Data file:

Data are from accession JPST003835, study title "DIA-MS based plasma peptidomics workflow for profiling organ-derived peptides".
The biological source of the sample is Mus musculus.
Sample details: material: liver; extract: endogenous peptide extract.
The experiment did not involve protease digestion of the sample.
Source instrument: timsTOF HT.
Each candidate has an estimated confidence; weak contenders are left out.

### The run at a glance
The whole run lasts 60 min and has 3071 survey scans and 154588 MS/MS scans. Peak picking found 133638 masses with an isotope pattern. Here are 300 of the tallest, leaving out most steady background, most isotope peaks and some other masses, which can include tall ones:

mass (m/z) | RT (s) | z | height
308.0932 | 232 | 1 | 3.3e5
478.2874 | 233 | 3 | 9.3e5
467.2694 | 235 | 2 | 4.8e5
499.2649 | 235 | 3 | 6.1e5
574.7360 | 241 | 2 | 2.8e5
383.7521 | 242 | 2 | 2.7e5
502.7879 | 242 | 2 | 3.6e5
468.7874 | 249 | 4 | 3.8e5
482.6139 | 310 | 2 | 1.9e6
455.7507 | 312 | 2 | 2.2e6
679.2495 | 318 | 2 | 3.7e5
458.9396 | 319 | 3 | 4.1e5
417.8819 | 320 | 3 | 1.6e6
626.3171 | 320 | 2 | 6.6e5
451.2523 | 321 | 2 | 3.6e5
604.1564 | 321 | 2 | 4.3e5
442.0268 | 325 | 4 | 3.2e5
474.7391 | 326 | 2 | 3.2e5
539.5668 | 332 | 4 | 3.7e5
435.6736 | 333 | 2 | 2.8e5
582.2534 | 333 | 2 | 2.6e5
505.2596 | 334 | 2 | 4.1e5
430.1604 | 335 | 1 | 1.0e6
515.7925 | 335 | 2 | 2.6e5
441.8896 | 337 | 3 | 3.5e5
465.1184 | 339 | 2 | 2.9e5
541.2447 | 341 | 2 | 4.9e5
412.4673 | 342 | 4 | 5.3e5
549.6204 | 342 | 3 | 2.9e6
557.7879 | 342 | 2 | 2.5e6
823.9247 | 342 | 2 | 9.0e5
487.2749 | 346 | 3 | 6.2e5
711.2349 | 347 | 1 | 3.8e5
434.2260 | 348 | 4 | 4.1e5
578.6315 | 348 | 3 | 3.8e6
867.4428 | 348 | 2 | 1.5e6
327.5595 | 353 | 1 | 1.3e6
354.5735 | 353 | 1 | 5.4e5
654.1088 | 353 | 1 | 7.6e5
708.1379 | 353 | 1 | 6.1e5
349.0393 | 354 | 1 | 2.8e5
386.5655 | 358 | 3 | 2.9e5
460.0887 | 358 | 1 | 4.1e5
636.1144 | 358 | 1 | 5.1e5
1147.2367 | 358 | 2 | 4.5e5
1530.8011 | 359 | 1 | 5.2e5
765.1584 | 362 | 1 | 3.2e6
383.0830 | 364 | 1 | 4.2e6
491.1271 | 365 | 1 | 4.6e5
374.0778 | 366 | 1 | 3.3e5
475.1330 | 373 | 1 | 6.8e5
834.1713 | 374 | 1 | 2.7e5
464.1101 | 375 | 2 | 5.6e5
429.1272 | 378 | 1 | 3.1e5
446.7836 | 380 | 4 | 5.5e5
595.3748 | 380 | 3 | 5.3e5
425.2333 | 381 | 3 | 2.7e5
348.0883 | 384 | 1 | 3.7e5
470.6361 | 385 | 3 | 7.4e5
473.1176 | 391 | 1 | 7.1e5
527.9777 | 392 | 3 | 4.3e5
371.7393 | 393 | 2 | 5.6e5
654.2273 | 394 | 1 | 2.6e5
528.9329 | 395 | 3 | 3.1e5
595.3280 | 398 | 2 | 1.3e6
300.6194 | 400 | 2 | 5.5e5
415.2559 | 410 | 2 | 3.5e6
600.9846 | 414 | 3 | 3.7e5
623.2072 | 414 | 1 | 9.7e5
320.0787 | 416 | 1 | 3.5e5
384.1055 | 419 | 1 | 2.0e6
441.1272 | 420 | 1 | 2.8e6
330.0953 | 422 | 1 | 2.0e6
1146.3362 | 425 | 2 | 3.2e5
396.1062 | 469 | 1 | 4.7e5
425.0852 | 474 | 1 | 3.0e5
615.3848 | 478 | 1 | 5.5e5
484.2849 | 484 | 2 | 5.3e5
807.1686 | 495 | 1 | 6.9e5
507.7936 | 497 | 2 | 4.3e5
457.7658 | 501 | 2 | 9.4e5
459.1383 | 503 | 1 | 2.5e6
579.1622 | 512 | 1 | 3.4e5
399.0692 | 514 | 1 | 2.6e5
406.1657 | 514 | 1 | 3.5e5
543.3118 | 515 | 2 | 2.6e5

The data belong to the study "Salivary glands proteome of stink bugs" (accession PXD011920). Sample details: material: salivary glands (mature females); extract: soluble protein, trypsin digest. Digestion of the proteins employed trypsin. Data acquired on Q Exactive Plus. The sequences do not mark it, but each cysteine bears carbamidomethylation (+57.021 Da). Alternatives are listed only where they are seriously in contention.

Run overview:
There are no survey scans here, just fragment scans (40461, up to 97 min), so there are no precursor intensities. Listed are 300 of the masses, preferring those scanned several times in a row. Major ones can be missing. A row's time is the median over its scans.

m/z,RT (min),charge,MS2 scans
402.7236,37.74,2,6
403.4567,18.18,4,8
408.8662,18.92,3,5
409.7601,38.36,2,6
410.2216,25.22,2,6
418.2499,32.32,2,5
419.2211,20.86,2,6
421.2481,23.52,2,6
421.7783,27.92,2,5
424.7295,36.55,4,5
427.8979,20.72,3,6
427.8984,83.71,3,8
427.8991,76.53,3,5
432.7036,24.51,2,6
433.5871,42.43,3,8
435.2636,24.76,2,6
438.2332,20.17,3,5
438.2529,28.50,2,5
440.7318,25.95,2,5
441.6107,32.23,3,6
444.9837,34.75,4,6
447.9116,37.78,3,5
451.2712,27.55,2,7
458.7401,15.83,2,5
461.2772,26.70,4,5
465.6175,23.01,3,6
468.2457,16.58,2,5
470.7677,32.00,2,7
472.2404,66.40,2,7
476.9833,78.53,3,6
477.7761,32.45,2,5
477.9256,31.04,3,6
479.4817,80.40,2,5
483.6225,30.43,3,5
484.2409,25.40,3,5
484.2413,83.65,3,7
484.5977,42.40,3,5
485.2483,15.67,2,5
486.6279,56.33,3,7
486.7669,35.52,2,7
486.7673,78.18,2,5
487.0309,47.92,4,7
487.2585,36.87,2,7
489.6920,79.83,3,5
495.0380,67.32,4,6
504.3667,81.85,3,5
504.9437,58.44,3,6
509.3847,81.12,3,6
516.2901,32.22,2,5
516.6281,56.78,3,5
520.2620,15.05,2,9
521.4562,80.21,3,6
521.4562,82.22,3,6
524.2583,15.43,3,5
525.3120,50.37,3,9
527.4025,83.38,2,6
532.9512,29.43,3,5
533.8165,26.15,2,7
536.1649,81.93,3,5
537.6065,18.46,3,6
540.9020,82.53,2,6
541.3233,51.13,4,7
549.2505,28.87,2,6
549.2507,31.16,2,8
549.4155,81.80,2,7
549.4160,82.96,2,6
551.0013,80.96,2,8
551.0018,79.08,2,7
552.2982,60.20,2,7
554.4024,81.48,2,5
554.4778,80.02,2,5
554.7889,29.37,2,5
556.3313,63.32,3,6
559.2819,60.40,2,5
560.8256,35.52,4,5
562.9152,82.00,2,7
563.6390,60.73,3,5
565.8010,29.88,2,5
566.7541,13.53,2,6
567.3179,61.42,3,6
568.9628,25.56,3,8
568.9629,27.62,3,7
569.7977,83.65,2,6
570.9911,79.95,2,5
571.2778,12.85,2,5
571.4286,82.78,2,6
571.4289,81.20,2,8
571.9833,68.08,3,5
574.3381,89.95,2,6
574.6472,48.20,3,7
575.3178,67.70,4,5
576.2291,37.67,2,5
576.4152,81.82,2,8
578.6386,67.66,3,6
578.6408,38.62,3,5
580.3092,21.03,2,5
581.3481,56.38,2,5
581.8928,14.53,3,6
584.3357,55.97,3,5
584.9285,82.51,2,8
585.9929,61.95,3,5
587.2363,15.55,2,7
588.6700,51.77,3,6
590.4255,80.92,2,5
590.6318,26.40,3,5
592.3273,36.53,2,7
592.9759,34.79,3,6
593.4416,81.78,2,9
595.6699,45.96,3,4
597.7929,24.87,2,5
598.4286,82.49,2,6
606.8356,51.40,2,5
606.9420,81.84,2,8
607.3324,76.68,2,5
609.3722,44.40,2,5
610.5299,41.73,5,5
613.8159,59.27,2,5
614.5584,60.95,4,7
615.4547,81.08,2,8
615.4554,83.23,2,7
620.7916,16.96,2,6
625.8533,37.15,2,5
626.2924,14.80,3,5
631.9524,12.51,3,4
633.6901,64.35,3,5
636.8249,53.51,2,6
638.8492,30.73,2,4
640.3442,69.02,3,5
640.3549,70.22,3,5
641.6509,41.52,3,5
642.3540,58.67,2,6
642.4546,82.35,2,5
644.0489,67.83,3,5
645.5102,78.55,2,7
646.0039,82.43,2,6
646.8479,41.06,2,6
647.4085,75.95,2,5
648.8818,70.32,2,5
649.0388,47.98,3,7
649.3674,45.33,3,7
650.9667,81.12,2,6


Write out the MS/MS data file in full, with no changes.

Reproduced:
Data are from accession JPST003835, study title "DIA-MS based plasma peptidomics workflow for profiling organ-derived peptides".
The biological source of the sample is Mus musculus.
Sample details: material: liver; extract: endogenous peptide extract.
The experiment did not involve protease digestion of the sample.
Source instrument: timsTOF HT.
Each candidate has an estimated confidence; weak contenders are left out.

### The run at a glance
The whole run lasts 60 min and has 3071 survey scans and 154588 MS/MS scans. Peak picking found 133638 masses with an isotope pattern. Here are 300 of the tallest, leaving out most steady background, most isotope peaks and some other masses, which can include tall ones:

mass (m/z) | RT (s) | z | height
308.0932 | 232 | 1 | 3.3e5
478.2874 | 233 | 3 | 9.3e5
467.2694 | 235 | 2 | 4.8e5
499.2649 | 235 | 3 | 6.1e5
574.7360 | 241 | 2 | 2.8e5
383.7521 | 242 | 2 | 2.7e5
502.7879 | 242 | 2 | 3.6e5
468.7874 | 249 | 4 | 3.8e5
482.6139 | 310 | 2 | 1.9e6
455.7507 | 312 | 2 | 2.2e6
679.2495 | 318 | 2 | 3.7e5
458.9396 | 319 | 3 | 4.1e5
417.8819 | 320 | 3 | 1.6e6
626.3171 | 320 | 2 | 6.6e5
451.2523 | 321 | 2 | 3.6e5
604.1564 | 321 | 2 | 4.3e5
442.0268 | 325 | 4 | 3.2e5
474.7391 | 326 | 2 | 3.2e5
539.5668 | 332 | 4 | 3.7e5
435.6736 | 333 | 2 | 2.8e5
582.2534 | 333 | 2 | 2.6e5
505.2596 | 334 | 2 | 4.1e5
430.1604 | 335 | 1 | 1.0e6
515.7925 | 335 | 2 | 2.6e5
441.8896 | 337 | 3 | 3.5e5
465.1184 | 339 | 2 | 2.9e5
541.2447 | 341 | 2 | 4.9e5
412.4673 | 342 | 4 | 5.3e5
549.6204 | 342 | 3 | 2.9e6
557.7879 | 342 | 2 | 2.5e6
823.9247 | 342 | 2 | 9.0e5
487.2749 | 346 | 3 | 6.2e5
711.2349 | 347 | 1 | 3.8e5
434.2260 | 348 | 4 | 4.1e5
578.6315 | 348 | 3 | 3.8e6
867.4428 | 348 | 2 | 1.5e6
327.5595 | 353 | 1 | 1.3e6
354.5735 | 353 | 1 | 5.4e5
654.1088 | 353 | 1 | 7.6e5
708.1379 | 353 | 1 | 6.1e5
349.0393 | 354 | 1 | 2.8e5
386.5655 | 358 | 3 | 2.9e5
460.0887 | 358 | 1 | 4.1e5
636.1144 | 358 | 1 | 5.1e5
1147.2367 | 358 | 2 | 4.5e5
1530.8011 | 359 | 1 | 5.2e5
765.1584 | 362 | 1 | 3.2e6
383.0830 | 364 | 1 | 4.2e6
491.1271 | 365 | 1 | 4.6e5
374.0778 | 366 | 1 | 3.3e5
475.1330 | 373 | 1 | 6.8e5
834.1713 | 374 | 1 | 2.7e5
464.1101 | 375 | 2 | 5.6e5
429.1272 | 378 | 1 | 3.1e5
446.7836 | 380 | 4 | 5.5e5
595.3748 | 380 | 3 | 5.3e5
425.2333 | 381 | 3 | 2.7e5
348.0883 | 384 | 1 | 3.7e5
470.6361 | 385 | 3 | 7.4e5
473.1176 | 391 | 1 | 7.1e5
527.9777 | 392 | 3 | 4.3e5
371.7393 | 393 | 2 | 5.6e5
654.2273 | 394 | 1 | 2.6e5
528.9329 | 395 | 3 | 3.1e5
595.3280 | 398 | 2 | 1.3e6
300.6194 | 400 | 2 | 5.5e5
415.2559 | 410 | 2 | 3.5e6
600.9846 | 414 | 3 | 3.7e5
623.2072 | 414 | 1 | 9.7e5
320.0787 | 416 | 1 | 3.5e5
384.1055 | 419 | 1 | 2.0e6
441.1272 | 420 | 1 | 2.8e6
330.0953 | 422 | 1 | 2.0e6
1146.3362 | 425 | 2 | 3.2e5
396.1062 | 469 | 1 | 4.7e5
425.0852 | 474 | 1 | 3.0e5
615.3848 | 478 | 1 | 5.5e5
484.2849 | 484 | 2 | 5.3e5
807.1686 | 495 | 1 | 6.9e5
507.7936 | 497 | 2 | 4.3e5
457.7658 | 501 | 2 | 9.4e5
459.1383 | 503 | 1 | 2.5e6
579.1622 | 512 | 1 | 3.4e5
399.0692 | 514 | 1 | 2.6e5
406.1657 | 514 | 1 | 3.5e5
543.3118 | 515 | 2 | 2.6e5

The data belong to the study "Salivary glands proteome of stink bugs" (accession PXD011920). Sample details: material: salivary glands (mature females); extract: soluble protein, trypsin digest. Digestion of the proteins employed trypsin. Data acquired on Q Exactive Plus. The sequences do not mark it, but each cysteine bears carbamidomethylation (+57.021 Da). Alternatives are listed only where they are seriously in contention.

Run overview:
There are no survey scans here, just fragment scans (40461, up to 97 min), so there are no precursor intensities. Listed are 300 of the masses, preferring those scanned several times in a row. Major ones can be missing. A row's time is the median over its scans.

m/z,RT (min),charge,MS2 scans
402.7236,37.74,2,6
403.4567,18.18,4,8
408.8662,18.92,3,5
409.7601,38.36,2,6
410.2216,25.22,2,6
418.2499,32.32,2,5
419.2211,20.86,2,6
421.2481,23.52,2,6
421.7783,27.92,2,5
424.7295,36.55,4,5
427.8979,20.72,3,6
427.8984,83.71,3,8
427.8991,76.53,3,5
432.7036,24.51,2,6
433.5871,42.43,3,8
435.2636,24.76,2,6
438.2332,20.17,3,5
438.2529,28.50,2,5
440.7318,25.95,2,5
441.6107,32.23,3,6
444.9837,34.75,4,6
447.9116,37.78,3,5
451.2712,27.55,2,7
458.7401,15.83,2,5
461.2772,26.70,4,5
465.6175,23.01,3,6
468.2457,16.58,2,5
470.7677,32.00,2,7
472.2404,66.40,2,7
476.9833,78.53,3,6
477.7761,32.45,2,5
477.9256,31.04,3,6
479.4817,80.40,2,5
483.6225,30.43,3,5
484.2409,25.40,3,5
484.2413,83.65,3,7
484.5977,42.40,3,5
485.2483,15.67,2,5
486.6279,56.33,3,7
486.7669,35.52,2,7
486.7673,78.18,2,5
487.0309,47.92,4,7
487.2585,36.87,2,7
489.6920,79.83,3,5
495.0380,67.32,4,6
504.3667,81.85,3,5
504.9437,58.44,3,6
509.3847,81.12,3,6
516.2901,32.22,2,5
516.6281,56.78,3,5
520.2620,15.05,2,9
521.4562,80.21,3,6
521.4562,82.22,3,6
524.2583,15.43,3,5
525.3120,50.37,3,9
527.4025,83.38,2,6
532.9512,29.43,3,5
533.8165,26.15,2,7
536.1649,81.93,3,5
537.6065,18.46,3,6
540.9020,82.53,2,6
541.3233,51.13,4,7
549.2505,28.87,2,6
549.2507,31.16,2,8
549.4155,81.80,2,7
549.4160,82.96,2,6
551.0013,80.96,2,8
551.0018,79.08,2,7
552.2982,60.20,2,7
554.4024,81.48,2,5
554.4778,80.02,2,5
554.7889,29.37,2,5
556.3313,63.32,3,6
559.2819,60.40,2,5
560.8256,35.52,4,5
562.9152,82.00,2,7
563.6390,60.73,3,5
565.8010,29.88,2,5
566.7541,13.53,2,6
567.3179,61.42,3,6
568.9628,25.56,3,8
568.9629,27.62,3,7
569.7977,83.65,2,6
570.9911,79.95,2,5
571.2778,12.85,2,5
571.4286,82.78,2,6
571.4289,81.20,2,8
571.9833,68.08,3,5
574.3381,89.95,2,6
574.6472,48.20,3,7
575.3178,67.70,4,5
576.2291,37.67,2,5
576.4152,81.82,2,8
578.6386,67.66,3,6
578.6408,38.62,3,5
580.3092,21.03,2,5
581.3481,56.38,2,5
581.8928,14.53,3,6
584.3357,55.97,3,5
584.9285,82.51,2,8
585.9929,61.95,3,5
587.2363,15.55,2,7
588.6700,51.77,3,6
590.4255,80.92,2,5
590.6318,26.40,3,5
592.3273,36.53,2,7
592.9759,34.79,3,6
593.4416,81.78,2,9
595.6699,45.96,3,4
597.7929,24.87,2,5
598.4286,82.49,2,6
606.8356,51.40,2,5
606.9420,81.84,2,8
607.3324,76.68,2,5
609.3722,44.40,2,5
610.5299,41.73,5,5
613.8159,59.27,2,5
614.5584,60.95,4,7
615.4547,81.08,2,8
615.4554,83.23,2,7
620.7916,16.96,2,6
625.8533,37.15,2,5
626.2924,14.80,3,5
631.9524,12.51,3,4
633.6901,64.35,3,5
636.8249,53.51,2,6
638.8492,30.73,2,4
640.3442,69.02,3,5
640.3549,70.22,3,5
641.6509,41.52,3,5
642.3540,58.67,2,6
642.4546,82.35,2,5
644.0489,67.83,3,5
645.5102,78.55,2,7
646.0039,82.43,2,6
646.8479,41.06,2,6
647.4085,75.95,2,5
648.8818,70.32,2,5
649.0388,47.98,3,7
649.3674,45.33,3,7
650.9667,81.12,2,6